Los Angeles Times
Monday December 25, 2006

J.A. Adande
Vallely looks for good in the bad

Home Edition, Sports, Page D-1
Sports Desk
27 inches; 999 words
Type of Material: Column

By J.A. Adande,

Christmas with the family wasn't on John Vallely's mind. Neither was induction into UCLA's athletic Hall of Fame. He certainly could not have imagined his alma mater beating USC's football team.

Last spring, Vallely was in a battle with his own body, requiring a new immune system to replace his failed one, requiring heavy doses of anti-this and anti-that, wondering if it was even worth it anymore.

"The way they had to treat me, they had strip me of everything," Vallely said. "You don't care about going forward or backward, you don't even know if you want to be alive."

When it was darkest, he turned to the two most valuable members of his support group: the wife who logged 13 1/2 -hour days by his side in the hospital room, and the coach who dispensed advice over the course of four decades.

One year and one month ago, I first wrote about Vallely, a member of UCLA's 1969 and 1970 championship basketball teams. He had just been diagnosed with a recurrence of non-Hodgkin's lymphoma, a cancer that attacks the body's immune system. In that interview and subsequent conversations, e-mails and one victorious round of golf by the chemotherapy patient over the sports columnist, I was struck by his positive outlook on the world, even a world in which cancer could take his 12-year-old daughter's life and he then had two battles with the disease.

This time it was evident his immune system wasn't capable of fighting the cancerous cells. He'd need a stem cell transplant. That required stripping his immune system down so it wouldn't fight the transplanted cells, then getting the new cells from a donor (all they told Vallely was that the donor was a winemaker who lives in Germany).

He had the operation in Houston on March 15. Then he needed antibiotic, antifungal and anti-rejection drugs while he waited for the new immune system to graft. At times he was so weak that the simple act of getting out of bed and going to the bathroom became a daunting task.

"He's so used to being in control," said Karen Vallely, John's wife. "He's so disciplined. He's focused. It frustrates him not to be totally normal."

Vallely had made it that far thanks in large part to the teachings of Coach John Wooden. This time, he put in a call to Wooden and conceded defeat. He told his coach he'd lost his faith.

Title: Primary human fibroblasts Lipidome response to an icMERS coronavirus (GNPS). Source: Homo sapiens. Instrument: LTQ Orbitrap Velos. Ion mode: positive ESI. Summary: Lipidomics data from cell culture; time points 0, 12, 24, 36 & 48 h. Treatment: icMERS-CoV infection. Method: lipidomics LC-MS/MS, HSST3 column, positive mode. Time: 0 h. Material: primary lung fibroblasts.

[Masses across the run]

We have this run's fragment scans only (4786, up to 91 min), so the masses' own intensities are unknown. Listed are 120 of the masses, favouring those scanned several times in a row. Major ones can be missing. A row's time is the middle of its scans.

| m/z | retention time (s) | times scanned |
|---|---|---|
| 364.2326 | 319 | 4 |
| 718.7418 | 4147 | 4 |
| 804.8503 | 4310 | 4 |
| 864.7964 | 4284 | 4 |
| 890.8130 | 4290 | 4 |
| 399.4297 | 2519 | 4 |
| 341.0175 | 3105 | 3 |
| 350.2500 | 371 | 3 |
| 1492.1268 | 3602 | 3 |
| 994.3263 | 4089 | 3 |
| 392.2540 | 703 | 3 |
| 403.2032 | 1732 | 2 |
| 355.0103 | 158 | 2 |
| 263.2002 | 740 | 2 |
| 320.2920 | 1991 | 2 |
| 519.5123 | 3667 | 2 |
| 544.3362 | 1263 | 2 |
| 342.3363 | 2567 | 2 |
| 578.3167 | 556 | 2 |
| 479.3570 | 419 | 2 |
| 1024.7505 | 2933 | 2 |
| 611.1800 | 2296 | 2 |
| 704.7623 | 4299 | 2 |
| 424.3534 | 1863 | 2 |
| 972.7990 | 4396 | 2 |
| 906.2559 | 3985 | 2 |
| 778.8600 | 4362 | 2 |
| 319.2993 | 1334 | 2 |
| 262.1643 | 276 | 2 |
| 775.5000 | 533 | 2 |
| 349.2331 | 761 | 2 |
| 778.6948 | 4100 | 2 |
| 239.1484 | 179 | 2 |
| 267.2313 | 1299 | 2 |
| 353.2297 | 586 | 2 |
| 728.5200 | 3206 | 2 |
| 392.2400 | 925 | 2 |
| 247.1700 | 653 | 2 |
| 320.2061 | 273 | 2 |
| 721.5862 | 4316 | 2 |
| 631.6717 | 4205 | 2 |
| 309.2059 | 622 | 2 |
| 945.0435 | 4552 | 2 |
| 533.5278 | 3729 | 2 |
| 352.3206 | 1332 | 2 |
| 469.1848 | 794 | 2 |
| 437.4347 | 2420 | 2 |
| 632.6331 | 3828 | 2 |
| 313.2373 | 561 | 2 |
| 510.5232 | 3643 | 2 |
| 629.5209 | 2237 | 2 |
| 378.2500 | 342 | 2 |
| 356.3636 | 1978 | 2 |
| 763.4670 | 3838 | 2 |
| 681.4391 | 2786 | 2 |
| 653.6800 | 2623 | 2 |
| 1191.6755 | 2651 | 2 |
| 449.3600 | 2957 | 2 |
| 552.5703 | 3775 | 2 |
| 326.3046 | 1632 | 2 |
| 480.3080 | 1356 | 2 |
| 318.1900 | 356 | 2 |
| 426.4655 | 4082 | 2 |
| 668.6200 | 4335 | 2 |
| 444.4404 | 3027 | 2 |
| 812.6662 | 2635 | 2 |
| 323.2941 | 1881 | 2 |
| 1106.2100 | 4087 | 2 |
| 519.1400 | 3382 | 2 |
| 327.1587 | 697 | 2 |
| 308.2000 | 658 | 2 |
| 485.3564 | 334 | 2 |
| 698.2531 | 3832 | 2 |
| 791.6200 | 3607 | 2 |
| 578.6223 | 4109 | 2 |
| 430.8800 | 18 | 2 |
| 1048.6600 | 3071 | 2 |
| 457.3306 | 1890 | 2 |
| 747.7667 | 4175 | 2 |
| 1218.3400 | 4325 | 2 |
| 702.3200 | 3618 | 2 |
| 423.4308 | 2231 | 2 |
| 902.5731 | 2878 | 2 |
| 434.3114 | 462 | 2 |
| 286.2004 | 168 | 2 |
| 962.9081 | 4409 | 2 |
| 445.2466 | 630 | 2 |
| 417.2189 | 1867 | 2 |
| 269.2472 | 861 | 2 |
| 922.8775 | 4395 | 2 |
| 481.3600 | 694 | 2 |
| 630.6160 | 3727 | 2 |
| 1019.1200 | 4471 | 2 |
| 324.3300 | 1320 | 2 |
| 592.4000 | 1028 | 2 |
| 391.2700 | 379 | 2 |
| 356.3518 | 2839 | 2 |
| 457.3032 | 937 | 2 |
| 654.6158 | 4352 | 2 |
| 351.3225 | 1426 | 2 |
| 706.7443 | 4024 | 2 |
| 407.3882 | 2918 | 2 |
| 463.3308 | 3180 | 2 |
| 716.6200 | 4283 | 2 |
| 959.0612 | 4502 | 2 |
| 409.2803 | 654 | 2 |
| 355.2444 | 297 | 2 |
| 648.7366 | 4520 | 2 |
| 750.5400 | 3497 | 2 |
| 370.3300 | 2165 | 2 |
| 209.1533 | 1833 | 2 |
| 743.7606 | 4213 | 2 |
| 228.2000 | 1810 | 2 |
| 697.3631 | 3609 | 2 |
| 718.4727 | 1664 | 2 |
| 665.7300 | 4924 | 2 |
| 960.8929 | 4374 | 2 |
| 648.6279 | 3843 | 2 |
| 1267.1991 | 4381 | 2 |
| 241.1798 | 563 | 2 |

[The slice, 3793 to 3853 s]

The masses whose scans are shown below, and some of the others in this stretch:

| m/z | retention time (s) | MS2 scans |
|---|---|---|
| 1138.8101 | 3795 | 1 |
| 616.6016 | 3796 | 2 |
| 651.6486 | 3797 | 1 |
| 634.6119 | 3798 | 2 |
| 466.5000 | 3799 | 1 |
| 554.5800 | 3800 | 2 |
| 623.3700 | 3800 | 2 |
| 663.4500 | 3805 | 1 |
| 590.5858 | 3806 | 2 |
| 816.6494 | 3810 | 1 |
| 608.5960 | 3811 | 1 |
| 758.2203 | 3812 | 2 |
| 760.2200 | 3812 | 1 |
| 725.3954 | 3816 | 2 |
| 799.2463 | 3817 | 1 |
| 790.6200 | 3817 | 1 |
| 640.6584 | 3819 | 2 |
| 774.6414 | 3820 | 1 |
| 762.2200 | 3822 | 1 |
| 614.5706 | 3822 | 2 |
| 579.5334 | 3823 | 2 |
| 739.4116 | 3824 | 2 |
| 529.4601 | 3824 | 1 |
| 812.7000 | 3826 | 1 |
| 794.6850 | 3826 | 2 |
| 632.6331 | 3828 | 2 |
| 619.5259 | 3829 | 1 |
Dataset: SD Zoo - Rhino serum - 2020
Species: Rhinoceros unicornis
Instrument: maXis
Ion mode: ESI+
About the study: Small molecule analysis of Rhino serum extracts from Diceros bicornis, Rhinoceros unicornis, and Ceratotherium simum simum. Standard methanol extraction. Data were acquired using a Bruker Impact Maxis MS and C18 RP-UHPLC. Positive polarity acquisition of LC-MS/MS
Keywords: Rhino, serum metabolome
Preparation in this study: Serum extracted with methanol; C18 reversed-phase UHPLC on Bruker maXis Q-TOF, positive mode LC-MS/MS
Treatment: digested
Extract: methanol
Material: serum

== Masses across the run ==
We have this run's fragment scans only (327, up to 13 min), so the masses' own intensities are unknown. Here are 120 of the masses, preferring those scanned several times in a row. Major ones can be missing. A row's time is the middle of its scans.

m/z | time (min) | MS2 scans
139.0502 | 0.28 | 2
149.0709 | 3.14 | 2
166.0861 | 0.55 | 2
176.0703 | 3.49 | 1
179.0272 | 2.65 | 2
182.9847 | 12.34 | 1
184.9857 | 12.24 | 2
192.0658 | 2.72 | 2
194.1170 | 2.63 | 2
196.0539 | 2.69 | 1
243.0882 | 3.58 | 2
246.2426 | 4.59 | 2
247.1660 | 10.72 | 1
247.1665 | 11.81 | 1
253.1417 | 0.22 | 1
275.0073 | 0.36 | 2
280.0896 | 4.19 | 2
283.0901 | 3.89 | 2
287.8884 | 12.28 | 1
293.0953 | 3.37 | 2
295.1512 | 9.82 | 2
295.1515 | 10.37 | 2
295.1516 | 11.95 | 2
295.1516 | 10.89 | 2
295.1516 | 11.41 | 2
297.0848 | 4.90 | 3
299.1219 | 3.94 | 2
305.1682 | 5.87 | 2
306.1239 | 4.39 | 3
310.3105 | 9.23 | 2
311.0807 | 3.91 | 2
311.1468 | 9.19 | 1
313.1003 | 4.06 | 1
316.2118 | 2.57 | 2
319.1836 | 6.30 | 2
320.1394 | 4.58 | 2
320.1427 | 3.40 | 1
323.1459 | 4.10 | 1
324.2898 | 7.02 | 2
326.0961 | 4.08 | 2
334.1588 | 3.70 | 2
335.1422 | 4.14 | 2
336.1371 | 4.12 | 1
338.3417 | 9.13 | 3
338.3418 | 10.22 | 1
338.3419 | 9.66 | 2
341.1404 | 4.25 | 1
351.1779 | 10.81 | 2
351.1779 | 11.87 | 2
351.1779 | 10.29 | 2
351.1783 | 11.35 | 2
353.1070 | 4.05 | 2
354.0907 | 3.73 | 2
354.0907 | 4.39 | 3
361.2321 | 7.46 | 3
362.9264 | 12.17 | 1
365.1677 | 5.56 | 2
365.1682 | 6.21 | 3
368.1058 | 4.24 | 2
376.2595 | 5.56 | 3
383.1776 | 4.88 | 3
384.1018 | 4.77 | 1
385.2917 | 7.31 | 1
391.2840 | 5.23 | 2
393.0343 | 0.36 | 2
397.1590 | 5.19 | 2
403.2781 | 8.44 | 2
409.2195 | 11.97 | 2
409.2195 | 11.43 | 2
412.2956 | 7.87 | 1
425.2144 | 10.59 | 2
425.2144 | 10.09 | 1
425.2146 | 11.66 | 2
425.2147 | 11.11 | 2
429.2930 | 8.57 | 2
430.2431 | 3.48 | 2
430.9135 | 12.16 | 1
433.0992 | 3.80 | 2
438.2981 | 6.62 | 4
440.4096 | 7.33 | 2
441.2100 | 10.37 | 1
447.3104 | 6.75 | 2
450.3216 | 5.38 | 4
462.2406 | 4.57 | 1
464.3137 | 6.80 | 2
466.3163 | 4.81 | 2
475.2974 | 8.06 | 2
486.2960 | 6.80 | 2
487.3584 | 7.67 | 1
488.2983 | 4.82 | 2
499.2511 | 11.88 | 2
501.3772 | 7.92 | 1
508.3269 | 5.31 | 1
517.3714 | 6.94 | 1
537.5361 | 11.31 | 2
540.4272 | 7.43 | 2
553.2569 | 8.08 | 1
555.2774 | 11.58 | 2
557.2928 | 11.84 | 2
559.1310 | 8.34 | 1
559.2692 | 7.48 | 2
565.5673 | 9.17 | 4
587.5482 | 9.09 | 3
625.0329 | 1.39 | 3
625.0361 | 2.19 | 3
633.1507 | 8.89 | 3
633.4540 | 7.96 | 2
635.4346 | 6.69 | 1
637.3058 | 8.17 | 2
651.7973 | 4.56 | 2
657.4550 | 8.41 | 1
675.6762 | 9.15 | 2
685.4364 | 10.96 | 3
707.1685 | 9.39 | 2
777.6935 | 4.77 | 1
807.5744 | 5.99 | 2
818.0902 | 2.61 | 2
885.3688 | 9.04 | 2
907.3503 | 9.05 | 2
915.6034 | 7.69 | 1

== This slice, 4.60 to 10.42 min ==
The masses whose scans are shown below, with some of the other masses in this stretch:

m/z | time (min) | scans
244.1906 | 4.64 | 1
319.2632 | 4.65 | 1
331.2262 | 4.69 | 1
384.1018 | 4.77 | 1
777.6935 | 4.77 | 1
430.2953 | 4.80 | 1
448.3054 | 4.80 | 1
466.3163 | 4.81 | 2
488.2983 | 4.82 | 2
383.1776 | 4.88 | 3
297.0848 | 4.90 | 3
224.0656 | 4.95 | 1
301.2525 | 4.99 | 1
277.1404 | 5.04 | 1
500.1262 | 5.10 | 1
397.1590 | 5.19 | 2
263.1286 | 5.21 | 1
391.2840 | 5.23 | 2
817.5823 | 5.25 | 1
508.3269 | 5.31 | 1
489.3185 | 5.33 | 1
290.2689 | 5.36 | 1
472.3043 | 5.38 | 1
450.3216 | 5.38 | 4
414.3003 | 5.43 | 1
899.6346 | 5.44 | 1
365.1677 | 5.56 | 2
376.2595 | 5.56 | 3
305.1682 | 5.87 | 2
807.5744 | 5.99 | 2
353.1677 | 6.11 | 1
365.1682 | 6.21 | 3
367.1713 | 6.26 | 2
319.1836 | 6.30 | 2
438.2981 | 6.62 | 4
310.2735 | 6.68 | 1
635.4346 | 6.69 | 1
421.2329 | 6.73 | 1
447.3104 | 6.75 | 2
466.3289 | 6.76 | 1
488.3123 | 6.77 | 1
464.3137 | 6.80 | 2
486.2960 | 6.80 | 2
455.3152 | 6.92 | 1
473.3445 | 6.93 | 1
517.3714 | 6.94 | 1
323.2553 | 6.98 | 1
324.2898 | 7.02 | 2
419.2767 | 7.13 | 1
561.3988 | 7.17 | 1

"He said, 'Just be patient. It will return,' " Vallely said.

"It's those little teeny bits of inspiration that make you go farther than you might if you didn't have it."

That, and the efforts of Karen, who John said went "above and beyond the call of duty." Of all the advice Wooden gave to Vallely, the time he practically ordered him to marry Karen after they graduated from UCLA might be the best.

"I always look for the good in something," Karen Vallely said. "There's always blessings where there's hardship. I tried to look for them. I know that sounds Pollyannaish, but that's the kind of person I am.

"When we went into this, there were no guarantees. There was a chance he wouldn't even live through the treatment. I just tried to make every day as positive as possible."

I wondered what the blessings could have been, but as she kept talking it became apparent. While they were in Houston for the recovery process, they met Richard Hillman, whose daughter had a guesthouse at her newly built home.

The Vallelys wound up moving in, and one day Hillman's daughter brought home 35 friends who pledged to form an instant support group. Rides, groceries, whatever the Vallelys needed, they had a network at their disposal. They even wound up with a 9-week-old puppy. And while they were there John received a phone call from former UCLA basketball star Mike Warren, who told him he had been voted into the UCLA Hall of Fame, which includes such greats as Kareem Abdul-Jabbar, Arthur Ashe, Gary Beban, Rafer Johnson, Jackie Robinson and Bill Walton.

In June, John and Karen returned to California. In October, 90 friends and family -- some from as far as New York -- came to the Hall of Fame induction.

In December, John was uplifted by UCLA's 13-9 football victory over USC. The next week, he went with his wife, son and Walton to watch the UCLA basketball team in the Wooden Classic.

At the Honda Center, Vallely and Walton flopped their long legs over the chairs in front of them. Walton offered to give his aisle seat to Vallely. Vallely, who played in about one-fifth of the NBA games that Walton did, said, "No, you've had it worse than me."

Walton, mindful of all Vallely had been through in 2006, made what had to be the most understated comment of his life: "No, John."

Vallely thought he had a chance to air some gripes.

"Can I whine?" he asked.

From two seats away, Karen said: "No whining!"

That's her No. 1 order.

"We don't whine," she said Sunday. "We just push forward and do the best that we can. You're given circumstances that you have to get through. You just do it to the best of your ability."

The payoff is in the chance to do the simple things. A visit to Disneyland with the granddaughter. Spending the holidays with the family in their remodeled home.

Vallely doesn't claim to have the answers to life, only a way in which he chooses to approach it. As he said in his induction speech: "I want to have peace about my effort to be a good husband and father, even though I could not contribute much at times."

From the lows to the highs of 2006, Vallely has emerged with one conclusion.

"For some reason," he said. "God wants me around here a little longer."